From the above, two aims were included in the present study. Aim 1: To explore the prevalence and factors linked to anxiety and depression in hospitalized patients with COVID-19. Aim 2: To determine the effect of PBI on anxiety and depression of patients with COVID-19.

This study may draw more attention to the psychological state of patients with COVID-19 and assist doctors to provide more appropriate treatment and psychological interventions to improve mental and physical health of patients during the campaign to contain and eradicate COVID-19.

Methods

Prevalence and Factors Linked to Anxiety and Depression in Hospitalized Patients With COVID-19

Participants

Patients were admitted to two divisions (Division 1 of the Second Department and Division 2 of the Fourth Department) of Huoshenshan Hospital (Wuhan, China) from 23 February 2020 to 13 March 2020. The inclusion criteria were as follows: (1) aged 15–85 years; (2) patients were diagnosed with COVID-19 according to WHO interim guidance. The exclusion criteria were as follows: (1) patients with intellectual and cognitive impairment; (2) patients did not have a smartphone. Informed consent was provided by subjects before study commencement.

The flow diagram (Figure 1) shows that a total of 165 patients were admitted to two divisions of Huoshenshan Hospital during that period. Nine patients refused to participate in the research study, and 12 patients were subsequently excluded due to not having smartphones. Eventually, 144 patients with confirmed COVID-19 completed the questionnaires through an online survey platform (“SurveyStar,” Changsha Ranxing Science and Technology, Shanghai, China) at admission. The study was approved by the Research Ethics Commission of Huoshenshan Hospital.

FIGURE 1
www.frontiersin.org

Figure 1. A flow diagram indicating study design.

Assessments

Hospital Anxiety and Depression Scale (HADS)

The HADS is a self-assessment questionnaire designed by Zigmond et al. in 1983, which aims to detect anxiety and depression symptoms in general hospital patients. It has been acknowledged that the Chinese version (published in 1993) of the HADS had good internal consistency and favorable scale equivalence (21). The degree of anxiety and depression is rated by the accumulated scores: score 0–7, indicating no anxiety or depression; score 8–10, indicating mild levels of anxiety or depression; score 11–14, indicating moderate levels of anxiety or depression; and score 15–21, indicating severe levels of anxiety or depression.

Perceived Social Support Scale

The 12-item PSSS was compiled by Zimet et al. in 1987. The Chinese version PSSS (published in 1996) has been widely adopted to measures with perceived support from family, friends, and other ways in the Chinese population (22). Total scores range from 0 to 84, classified into low (12–36), moderate (37–60), and high levels of social support (61–84).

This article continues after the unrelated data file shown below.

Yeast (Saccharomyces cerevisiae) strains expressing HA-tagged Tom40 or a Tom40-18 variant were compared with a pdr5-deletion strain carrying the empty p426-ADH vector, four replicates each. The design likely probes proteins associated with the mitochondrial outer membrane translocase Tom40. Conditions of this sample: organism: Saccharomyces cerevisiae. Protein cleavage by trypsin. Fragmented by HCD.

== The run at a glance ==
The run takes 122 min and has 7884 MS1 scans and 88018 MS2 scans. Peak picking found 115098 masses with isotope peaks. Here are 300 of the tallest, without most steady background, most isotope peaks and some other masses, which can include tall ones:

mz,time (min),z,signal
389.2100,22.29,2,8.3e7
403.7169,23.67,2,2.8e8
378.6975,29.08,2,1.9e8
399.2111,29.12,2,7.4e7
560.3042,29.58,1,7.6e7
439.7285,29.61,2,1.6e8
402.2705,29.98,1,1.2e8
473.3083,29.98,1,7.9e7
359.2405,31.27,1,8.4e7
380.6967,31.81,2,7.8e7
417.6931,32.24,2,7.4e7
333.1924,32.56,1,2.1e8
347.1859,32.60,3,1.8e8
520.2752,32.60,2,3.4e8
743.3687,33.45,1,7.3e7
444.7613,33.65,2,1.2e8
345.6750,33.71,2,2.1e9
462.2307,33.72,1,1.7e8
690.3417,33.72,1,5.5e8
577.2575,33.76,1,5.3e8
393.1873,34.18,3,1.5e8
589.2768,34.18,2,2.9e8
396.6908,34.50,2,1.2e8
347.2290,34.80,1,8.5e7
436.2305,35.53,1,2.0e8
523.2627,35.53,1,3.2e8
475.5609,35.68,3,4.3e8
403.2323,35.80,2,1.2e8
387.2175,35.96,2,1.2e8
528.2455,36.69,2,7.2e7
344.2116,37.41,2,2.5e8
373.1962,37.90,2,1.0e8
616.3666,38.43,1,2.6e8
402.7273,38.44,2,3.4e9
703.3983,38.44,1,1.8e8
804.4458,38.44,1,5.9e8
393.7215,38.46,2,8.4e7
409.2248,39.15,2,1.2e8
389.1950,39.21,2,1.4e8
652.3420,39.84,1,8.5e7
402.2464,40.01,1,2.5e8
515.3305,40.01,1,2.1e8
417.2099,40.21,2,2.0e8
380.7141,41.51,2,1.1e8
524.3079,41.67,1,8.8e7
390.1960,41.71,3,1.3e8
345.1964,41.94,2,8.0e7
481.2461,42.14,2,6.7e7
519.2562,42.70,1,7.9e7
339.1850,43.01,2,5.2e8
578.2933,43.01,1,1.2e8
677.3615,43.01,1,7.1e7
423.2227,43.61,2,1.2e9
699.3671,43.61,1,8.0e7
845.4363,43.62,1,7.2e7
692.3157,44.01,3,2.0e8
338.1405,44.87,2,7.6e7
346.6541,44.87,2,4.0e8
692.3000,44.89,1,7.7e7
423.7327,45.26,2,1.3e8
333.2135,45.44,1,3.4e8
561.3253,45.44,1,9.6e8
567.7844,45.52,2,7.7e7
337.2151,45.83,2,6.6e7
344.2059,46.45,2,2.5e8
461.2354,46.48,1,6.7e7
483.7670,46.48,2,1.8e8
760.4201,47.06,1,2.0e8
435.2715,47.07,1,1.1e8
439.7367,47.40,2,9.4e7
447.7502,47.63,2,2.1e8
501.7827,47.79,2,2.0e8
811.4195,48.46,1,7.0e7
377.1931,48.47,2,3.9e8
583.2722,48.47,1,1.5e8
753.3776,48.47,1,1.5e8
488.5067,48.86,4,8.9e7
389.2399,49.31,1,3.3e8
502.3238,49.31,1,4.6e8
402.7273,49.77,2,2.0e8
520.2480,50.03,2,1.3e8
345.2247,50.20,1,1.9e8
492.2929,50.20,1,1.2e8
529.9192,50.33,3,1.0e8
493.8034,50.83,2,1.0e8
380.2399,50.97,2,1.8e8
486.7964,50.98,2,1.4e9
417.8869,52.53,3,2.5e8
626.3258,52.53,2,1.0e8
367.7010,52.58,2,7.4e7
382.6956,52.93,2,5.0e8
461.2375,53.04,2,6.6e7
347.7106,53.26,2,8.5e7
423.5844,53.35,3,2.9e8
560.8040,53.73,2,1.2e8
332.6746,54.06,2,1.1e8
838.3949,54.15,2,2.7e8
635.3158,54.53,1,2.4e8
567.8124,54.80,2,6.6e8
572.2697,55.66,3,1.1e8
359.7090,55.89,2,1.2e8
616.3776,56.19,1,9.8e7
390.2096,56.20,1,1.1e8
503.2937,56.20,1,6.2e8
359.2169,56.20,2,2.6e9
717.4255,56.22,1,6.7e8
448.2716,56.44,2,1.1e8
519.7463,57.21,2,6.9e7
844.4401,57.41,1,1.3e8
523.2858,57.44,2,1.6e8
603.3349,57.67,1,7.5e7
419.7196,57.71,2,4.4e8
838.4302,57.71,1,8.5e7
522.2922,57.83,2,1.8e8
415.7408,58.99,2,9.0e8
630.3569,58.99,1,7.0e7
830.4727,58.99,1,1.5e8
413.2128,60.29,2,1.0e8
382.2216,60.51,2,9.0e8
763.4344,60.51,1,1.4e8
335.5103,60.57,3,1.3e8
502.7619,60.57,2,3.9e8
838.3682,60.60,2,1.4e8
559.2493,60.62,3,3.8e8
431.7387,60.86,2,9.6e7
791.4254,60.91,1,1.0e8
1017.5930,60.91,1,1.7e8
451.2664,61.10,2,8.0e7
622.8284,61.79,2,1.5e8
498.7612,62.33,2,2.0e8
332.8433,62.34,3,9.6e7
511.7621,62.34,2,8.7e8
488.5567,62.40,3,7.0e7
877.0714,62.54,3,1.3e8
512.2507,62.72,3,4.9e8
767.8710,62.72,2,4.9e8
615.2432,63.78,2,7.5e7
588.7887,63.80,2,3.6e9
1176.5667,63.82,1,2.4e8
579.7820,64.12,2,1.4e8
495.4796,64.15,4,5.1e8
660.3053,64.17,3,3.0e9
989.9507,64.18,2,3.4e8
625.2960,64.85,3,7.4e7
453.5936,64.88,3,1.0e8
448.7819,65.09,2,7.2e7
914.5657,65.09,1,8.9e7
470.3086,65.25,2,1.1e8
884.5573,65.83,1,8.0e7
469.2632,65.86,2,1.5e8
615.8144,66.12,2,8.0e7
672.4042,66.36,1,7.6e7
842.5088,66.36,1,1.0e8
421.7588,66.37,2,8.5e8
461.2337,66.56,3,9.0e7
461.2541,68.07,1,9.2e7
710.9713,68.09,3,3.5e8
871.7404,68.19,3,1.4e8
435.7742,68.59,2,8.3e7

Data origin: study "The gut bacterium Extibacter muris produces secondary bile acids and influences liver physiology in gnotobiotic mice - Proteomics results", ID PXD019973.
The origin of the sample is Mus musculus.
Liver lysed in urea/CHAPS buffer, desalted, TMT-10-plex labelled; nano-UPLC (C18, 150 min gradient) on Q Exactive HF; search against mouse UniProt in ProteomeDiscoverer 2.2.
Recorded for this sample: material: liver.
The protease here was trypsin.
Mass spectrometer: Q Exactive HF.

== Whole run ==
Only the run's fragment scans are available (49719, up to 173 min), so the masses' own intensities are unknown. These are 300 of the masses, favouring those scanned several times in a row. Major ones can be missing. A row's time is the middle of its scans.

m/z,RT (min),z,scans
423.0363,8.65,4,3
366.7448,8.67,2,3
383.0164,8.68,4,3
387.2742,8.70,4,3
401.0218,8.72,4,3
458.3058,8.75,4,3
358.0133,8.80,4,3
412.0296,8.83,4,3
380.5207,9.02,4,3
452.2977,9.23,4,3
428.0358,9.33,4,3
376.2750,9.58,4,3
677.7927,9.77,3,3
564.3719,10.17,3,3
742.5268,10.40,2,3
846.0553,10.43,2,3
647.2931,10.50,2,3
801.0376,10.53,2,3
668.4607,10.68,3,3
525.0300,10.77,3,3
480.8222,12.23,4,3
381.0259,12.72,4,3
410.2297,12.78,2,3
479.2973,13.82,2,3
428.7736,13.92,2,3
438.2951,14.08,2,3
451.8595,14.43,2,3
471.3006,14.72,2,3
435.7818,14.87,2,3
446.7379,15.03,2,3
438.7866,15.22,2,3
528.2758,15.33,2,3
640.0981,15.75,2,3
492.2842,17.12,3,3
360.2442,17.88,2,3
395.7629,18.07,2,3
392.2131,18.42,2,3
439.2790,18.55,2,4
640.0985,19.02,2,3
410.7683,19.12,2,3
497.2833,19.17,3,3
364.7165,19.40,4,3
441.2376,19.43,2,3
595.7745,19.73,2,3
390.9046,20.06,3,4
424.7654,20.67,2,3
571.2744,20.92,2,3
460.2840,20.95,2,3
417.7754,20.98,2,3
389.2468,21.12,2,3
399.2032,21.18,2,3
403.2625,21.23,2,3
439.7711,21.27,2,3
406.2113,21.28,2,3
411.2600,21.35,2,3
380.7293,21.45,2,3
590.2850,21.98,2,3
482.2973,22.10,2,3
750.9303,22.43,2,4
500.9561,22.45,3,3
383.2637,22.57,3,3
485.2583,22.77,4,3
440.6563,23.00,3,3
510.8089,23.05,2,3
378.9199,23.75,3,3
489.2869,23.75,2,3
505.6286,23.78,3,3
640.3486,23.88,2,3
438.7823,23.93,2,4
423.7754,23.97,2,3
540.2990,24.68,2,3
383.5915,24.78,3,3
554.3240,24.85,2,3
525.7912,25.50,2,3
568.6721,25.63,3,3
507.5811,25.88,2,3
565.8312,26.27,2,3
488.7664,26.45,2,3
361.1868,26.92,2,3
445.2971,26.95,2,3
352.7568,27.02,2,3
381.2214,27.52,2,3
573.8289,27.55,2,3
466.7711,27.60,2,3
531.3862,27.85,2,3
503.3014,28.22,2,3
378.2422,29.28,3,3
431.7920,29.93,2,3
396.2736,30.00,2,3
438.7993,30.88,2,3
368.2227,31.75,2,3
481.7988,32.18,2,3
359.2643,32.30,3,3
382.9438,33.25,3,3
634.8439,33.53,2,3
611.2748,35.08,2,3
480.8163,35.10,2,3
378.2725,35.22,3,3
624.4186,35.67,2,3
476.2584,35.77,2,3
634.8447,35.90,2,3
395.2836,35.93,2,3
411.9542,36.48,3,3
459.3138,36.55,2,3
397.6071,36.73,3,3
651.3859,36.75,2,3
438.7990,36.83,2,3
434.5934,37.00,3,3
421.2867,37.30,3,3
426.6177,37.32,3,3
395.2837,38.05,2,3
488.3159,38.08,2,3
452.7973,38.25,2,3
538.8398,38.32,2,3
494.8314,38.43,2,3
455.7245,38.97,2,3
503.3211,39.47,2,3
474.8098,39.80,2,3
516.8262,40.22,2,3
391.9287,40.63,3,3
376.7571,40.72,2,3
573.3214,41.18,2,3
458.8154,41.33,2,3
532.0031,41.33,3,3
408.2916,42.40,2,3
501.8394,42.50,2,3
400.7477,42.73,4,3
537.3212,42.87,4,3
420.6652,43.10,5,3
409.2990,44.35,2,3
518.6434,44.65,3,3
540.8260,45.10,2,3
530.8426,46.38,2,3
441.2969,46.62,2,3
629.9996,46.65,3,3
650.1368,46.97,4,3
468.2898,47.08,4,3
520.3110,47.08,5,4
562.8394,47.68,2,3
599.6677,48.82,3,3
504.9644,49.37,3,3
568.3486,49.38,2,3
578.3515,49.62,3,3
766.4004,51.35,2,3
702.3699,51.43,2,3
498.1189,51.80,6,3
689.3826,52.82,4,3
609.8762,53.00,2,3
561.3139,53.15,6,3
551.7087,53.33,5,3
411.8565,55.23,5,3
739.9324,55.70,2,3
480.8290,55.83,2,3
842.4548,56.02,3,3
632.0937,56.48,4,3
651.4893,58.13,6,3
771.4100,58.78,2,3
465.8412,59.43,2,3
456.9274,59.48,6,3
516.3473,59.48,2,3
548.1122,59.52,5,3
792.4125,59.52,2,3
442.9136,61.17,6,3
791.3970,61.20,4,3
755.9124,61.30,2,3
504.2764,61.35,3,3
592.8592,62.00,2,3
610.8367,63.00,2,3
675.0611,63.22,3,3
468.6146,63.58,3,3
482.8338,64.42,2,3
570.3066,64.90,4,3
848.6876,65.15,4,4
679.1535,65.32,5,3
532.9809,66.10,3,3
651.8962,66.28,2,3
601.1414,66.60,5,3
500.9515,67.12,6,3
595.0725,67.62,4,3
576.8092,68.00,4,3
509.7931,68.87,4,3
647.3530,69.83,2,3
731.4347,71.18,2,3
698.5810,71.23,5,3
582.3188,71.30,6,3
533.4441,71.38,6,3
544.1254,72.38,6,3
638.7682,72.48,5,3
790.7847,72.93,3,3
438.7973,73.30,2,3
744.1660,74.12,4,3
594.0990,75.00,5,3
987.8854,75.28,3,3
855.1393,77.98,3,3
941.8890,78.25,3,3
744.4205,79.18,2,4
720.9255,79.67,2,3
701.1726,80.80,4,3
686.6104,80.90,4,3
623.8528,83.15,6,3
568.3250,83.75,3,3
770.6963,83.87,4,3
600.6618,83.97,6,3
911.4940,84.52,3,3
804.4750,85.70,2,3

Effect of PBI on Patients With COVID-19

Study Design

This study is a single-center, evaluator-blinded, randomized controlled trial.

Participants

Because all 144 participants completed the HADS questionnaires through an online survey platform “SurveyStar” at admission. We could obtain the scores of each patient once they finished the test. We consecutively recruited the patients with both symptoms of anxiety and depression in the PBI study. A cutoff score of ≥8 on both anxiety and depression subscales was applied to identify patients with both anxiety and depression.

Of the 144 participants, twenty-six patients with COVID-19 were identified with both symptoms of anxiety and depression via HADS questionnaire.

Randomization

Twenty-six eligible patients were consecutively and randomly assigned to the PBI group and the control group (13 patients in each group), according to the order of admission. All of them signed the informed consents. There was no difference in the age and sex distribution between the control group and the intervention group. Each patient was isolated in a separate room at the Huoshenshan Hospital. The intervention group and the control group have no chance to communicate with each other about the treatment.

Intervention

All patients were given their normal medical regimens and basic care during hospitalization. For the control group, they communicated with the doctors only on daily ward rounds. While for the intervention group, a 10-day PBI program was carried out when stable status of patients was confirmed after admission.

The details of PBI were as follows:

1. Breathing exercise:

Every morning, two trained medical workers would guide patients to have a breathing exercise for 20 min around 10:00 a. m. (Supplementary Figure 1). The breathing exercise is based on Yoga's breathing techniques and focuses on stimulating nasal and diaphragmatic breathing, increasing the expiratory time, slowing the respiratory flow, and regulating the breathing rhythm.

2. Psychosocial support:

In the present study, we mainly referred to U.S. SPIKES (17) and Australian Consensus Guidelines (18) on the psychosocial support protocols for delivering bad news to patients. We consulted with psychologists to develop the procedure for psychological intervention. Meanwhile, five psychological experts were invited to provide scientific suggestions and feasibility assessment for the psychological intervention.